updated 8/10/2012 1:19:47 PM ET 2012-08-10T17:19:47

Kaspersky Lab, the Moscow-based anti-virus firm which co-discovered the Flame state-sponsored spyware, says it's found another cyberweapon: a sophisticated banking Trojan that Kaspersky has dubbed "Gauss."

Gauss is designed to steal credentials for bank accounts at half a dozen Lebanese banks, Kaspersky says, and shares a USB-stick infection method with another state-sponsored bug — the Stuxnet worm that the U.S. and Israel used to attack Iran.

"After looking at Stuxnet, [the Stuxnet relative] Duqu and Flame, we can say with a high degree of certainty that Gauss comes from the same 'factory' or 'factories,'" Kaspersky said in a FAQ posted on its website. "All these attack toolkits represent the high end of nation-state sponsored cyber-espionage and cyberwar operations, pretty much defining the meaning of 'sophisticated malware.'"

Gauss also includes an encrypted "payload" that Kaspersky is asking for help in cracking, and a highly modular form akin to that of Flame. It has infected an estimated 2,500 computers so far, 1,660 of them in Lebanon.

"We believe the Gauss operation started sometime around August-September 2011," Kaspersky said, noting that that was soon after Duqu's discovery. "We do not know if the people behind Duqu switched to Gauss at that time but we are quite sure they are related: Gauss is related to Flame, Flame is related to Stuxnet, Stuxnet is related to Duqu. Hence, Gauss is related to Duqu."

(Other security firms have not gone as far as Kaspersky in linking Flame to Stuxnet, but a Washington Post report from June said both were part of the same American intelligence operation.)

[ FAQ: The Flame/Skywiper Virus and How to Protect Yourself ]

Intelligence services, or just criminals?

It's not entirely clear that Gauss is indeed state-sponsored. The evidence that Kaspersky presents proves that Gauss is fairly sophisticated, yet not out of the reach of the creators of such well-known criminal-controlled banking Trojans such as ZeuS or SpyEye.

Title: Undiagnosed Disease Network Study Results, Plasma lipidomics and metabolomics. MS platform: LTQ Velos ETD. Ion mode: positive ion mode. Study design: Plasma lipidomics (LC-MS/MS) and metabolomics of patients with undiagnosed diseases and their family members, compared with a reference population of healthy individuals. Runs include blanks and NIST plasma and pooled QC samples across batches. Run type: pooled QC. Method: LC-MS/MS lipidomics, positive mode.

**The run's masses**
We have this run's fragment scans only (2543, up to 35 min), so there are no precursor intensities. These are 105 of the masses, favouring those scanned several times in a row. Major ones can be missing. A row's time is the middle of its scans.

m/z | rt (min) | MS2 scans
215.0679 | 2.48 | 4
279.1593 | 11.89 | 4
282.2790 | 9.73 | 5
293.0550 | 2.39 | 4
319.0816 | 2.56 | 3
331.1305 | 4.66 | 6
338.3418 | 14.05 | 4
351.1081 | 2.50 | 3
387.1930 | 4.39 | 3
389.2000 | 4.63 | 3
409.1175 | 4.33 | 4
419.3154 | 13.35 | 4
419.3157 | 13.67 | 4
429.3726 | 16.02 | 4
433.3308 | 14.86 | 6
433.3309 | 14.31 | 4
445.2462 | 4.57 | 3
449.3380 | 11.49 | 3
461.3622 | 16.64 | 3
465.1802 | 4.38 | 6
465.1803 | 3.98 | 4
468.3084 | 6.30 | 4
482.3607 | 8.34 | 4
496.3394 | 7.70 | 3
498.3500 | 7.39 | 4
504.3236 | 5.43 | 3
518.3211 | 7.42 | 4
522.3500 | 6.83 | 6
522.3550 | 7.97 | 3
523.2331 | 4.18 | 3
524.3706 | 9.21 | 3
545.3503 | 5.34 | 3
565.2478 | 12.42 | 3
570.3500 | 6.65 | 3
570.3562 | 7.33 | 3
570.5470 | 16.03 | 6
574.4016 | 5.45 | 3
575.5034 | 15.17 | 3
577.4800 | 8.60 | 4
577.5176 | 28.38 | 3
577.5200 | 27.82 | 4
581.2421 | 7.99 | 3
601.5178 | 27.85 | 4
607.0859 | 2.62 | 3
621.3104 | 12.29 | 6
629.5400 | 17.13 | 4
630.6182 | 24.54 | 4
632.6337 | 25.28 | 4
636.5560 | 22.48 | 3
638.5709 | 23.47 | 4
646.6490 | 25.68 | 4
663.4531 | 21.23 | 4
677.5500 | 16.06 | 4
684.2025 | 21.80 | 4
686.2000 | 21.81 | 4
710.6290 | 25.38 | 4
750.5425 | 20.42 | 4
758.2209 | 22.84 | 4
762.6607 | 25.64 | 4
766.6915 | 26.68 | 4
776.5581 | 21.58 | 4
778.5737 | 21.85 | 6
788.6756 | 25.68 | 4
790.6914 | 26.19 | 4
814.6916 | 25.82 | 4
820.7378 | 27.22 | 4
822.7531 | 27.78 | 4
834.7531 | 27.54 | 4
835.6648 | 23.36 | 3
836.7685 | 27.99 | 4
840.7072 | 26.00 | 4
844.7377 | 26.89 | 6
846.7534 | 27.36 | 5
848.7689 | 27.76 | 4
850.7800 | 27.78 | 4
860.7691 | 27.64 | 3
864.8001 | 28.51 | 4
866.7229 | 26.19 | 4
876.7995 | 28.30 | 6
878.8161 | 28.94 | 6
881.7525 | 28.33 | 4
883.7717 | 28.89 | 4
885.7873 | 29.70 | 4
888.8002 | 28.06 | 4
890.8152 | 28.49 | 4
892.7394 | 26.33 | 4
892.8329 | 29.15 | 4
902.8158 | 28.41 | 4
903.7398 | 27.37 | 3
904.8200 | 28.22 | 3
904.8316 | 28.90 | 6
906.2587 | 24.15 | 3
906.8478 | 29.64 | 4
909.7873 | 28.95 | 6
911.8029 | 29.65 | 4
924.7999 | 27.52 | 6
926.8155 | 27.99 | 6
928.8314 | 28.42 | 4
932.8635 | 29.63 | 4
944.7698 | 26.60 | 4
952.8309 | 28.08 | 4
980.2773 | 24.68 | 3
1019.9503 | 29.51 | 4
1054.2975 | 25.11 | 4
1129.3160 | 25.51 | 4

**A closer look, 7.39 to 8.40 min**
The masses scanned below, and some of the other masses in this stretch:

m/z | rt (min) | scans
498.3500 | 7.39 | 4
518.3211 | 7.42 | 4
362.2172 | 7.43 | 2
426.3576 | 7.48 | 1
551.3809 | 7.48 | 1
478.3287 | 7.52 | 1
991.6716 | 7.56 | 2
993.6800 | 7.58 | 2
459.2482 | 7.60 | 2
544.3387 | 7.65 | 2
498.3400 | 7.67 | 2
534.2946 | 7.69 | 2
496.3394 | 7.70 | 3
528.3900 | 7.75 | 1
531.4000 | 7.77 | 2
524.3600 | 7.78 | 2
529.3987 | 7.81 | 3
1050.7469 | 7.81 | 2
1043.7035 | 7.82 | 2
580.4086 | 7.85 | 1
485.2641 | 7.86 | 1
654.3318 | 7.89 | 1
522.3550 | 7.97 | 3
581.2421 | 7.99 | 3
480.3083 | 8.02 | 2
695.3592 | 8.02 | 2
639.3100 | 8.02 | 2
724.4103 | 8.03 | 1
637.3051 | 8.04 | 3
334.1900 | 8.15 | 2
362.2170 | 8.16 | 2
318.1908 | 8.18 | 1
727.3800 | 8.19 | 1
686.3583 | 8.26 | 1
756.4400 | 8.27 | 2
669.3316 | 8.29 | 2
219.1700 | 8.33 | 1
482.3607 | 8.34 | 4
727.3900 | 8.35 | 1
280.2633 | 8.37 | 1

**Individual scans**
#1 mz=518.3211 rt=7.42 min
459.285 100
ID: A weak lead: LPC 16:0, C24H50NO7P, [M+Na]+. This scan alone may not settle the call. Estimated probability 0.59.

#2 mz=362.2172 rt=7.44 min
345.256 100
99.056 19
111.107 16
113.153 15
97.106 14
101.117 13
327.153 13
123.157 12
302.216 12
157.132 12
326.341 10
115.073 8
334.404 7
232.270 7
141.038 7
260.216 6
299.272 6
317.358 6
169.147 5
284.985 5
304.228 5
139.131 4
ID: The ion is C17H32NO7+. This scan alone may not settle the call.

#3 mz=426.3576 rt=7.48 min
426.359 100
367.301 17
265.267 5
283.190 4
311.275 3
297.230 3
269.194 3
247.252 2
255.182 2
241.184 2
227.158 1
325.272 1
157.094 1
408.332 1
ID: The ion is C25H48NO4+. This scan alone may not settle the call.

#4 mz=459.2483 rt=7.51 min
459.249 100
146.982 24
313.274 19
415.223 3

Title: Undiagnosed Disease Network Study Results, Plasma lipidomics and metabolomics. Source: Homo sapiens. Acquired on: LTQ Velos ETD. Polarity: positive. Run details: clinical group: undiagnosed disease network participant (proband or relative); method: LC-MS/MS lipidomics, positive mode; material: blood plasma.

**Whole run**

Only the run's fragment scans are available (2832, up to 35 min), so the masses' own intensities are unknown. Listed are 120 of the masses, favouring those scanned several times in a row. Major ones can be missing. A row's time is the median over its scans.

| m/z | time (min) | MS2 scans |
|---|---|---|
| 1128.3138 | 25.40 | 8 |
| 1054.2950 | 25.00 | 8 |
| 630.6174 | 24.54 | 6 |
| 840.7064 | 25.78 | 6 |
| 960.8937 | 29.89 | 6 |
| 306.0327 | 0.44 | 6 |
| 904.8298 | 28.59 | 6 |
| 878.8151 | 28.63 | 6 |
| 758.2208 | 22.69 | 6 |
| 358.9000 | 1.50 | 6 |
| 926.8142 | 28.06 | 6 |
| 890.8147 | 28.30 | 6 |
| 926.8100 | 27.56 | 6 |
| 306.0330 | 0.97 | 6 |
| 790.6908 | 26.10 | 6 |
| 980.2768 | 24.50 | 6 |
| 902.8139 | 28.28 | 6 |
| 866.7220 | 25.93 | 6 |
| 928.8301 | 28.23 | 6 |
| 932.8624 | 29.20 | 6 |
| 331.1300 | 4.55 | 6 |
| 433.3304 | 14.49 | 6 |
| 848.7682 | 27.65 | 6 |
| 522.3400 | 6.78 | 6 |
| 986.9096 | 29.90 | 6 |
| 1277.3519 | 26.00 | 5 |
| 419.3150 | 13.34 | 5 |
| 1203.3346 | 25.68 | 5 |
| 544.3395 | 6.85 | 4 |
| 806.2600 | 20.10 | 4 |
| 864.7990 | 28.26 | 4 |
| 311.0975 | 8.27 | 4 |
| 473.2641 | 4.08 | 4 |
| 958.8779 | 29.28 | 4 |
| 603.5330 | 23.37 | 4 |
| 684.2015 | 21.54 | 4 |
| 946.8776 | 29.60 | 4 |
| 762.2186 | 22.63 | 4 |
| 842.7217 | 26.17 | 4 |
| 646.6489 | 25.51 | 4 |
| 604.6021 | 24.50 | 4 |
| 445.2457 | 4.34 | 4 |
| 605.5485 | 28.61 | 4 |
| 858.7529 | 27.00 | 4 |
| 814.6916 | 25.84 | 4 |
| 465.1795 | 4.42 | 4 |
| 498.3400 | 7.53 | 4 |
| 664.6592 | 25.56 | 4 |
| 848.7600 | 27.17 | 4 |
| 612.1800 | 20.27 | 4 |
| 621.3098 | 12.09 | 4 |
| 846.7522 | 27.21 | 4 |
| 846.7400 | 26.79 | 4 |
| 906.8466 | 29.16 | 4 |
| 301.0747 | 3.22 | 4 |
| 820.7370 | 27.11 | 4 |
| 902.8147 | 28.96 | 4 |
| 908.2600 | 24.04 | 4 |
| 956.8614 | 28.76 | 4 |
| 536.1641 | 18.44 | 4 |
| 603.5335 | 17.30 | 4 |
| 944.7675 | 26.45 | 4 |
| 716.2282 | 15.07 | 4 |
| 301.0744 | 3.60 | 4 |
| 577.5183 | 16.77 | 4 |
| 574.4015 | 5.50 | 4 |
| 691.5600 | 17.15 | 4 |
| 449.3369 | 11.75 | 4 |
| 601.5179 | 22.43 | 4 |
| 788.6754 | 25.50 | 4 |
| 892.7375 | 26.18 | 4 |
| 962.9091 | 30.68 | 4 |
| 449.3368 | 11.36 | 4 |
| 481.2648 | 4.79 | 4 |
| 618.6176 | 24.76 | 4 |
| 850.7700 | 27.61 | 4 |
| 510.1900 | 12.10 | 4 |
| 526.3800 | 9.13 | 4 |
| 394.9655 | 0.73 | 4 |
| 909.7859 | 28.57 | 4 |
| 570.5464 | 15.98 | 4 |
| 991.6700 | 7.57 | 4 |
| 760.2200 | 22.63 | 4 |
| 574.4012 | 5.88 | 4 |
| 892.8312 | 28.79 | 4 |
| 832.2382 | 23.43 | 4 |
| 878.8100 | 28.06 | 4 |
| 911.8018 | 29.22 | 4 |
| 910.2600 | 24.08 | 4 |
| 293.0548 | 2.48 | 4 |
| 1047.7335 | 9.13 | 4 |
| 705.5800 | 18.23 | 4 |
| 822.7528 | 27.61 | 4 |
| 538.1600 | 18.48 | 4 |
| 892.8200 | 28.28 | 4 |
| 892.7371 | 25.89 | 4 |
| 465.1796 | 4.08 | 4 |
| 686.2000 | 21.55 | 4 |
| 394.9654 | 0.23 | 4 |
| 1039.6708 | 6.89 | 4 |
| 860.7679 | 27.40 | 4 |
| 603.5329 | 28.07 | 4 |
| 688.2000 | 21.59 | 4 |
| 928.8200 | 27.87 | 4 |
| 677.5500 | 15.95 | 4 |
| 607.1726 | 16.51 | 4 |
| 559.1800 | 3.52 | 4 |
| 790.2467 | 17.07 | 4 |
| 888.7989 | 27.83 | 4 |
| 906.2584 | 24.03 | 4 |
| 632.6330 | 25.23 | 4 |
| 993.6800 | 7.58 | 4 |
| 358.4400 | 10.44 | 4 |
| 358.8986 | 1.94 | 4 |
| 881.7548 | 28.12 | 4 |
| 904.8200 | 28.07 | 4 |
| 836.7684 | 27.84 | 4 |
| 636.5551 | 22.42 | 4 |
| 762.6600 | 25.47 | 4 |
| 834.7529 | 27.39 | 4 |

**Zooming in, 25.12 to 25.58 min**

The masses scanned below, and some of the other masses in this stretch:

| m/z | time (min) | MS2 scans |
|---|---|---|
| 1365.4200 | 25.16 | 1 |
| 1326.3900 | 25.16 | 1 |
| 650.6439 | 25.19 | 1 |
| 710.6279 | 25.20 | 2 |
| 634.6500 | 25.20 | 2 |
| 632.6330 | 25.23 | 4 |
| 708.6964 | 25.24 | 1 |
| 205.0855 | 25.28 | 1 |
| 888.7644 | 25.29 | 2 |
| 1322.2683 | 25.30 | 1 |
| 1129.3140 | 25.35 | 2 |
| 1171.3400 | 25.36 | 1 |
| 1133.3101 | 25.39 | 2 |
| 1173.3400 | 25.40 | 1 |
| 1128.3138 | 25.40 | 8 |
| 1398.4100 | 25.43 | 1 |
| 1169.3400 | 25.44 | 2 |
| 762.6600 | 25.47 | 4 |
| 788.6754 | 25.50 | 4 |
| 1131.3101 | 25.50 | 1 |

"It's too early to tell," Robert Graham, founder and chief executive officer of Errata Security in Atlanta, told SecurityNewsDaily. "'State sponsored' is thrown around too easily without actual evidence.

"There is reason to believe it was more than just your normal malware in that only specific targets can decrypt a payload," Graham added. "But it could just as easily be sponsored by a Russian crime syndicate as a 'state' — or just a couple of guys. So far, it sounds like it's technically within the limits of the average hacker, unlike Stuxnet (multiple 0-days) or Flame (hacked certificates)."

"Kaspersky is obsessed with the term 'nation-sponsored,'" tweeted Amsterdam-based independent security researcher Dancho Danchev this afternoon (Aug. 9). "However, it excludes the very notion of 'government-tolerated' campaigns. "Russia did not sponsor the development of ZeuS, SpyEye or [the banking Trojan] Ice [IX] for economic warfare purposes. Instead, it tolerated their development."

Other experts pointed out that state-sponsored malware writers sometimes take tips from criminals.

"Differences in degree of sophistication are probably not particularly important at this stage," George Smith, a senior fellow with the Alexandria, Va.-based defense-policy research organization, told SecurityNewsDaily. "[Gauss] looks like it's fitting into the historical pattern. Just because the malware writers are working for a country doesn't make them different than their older brethren."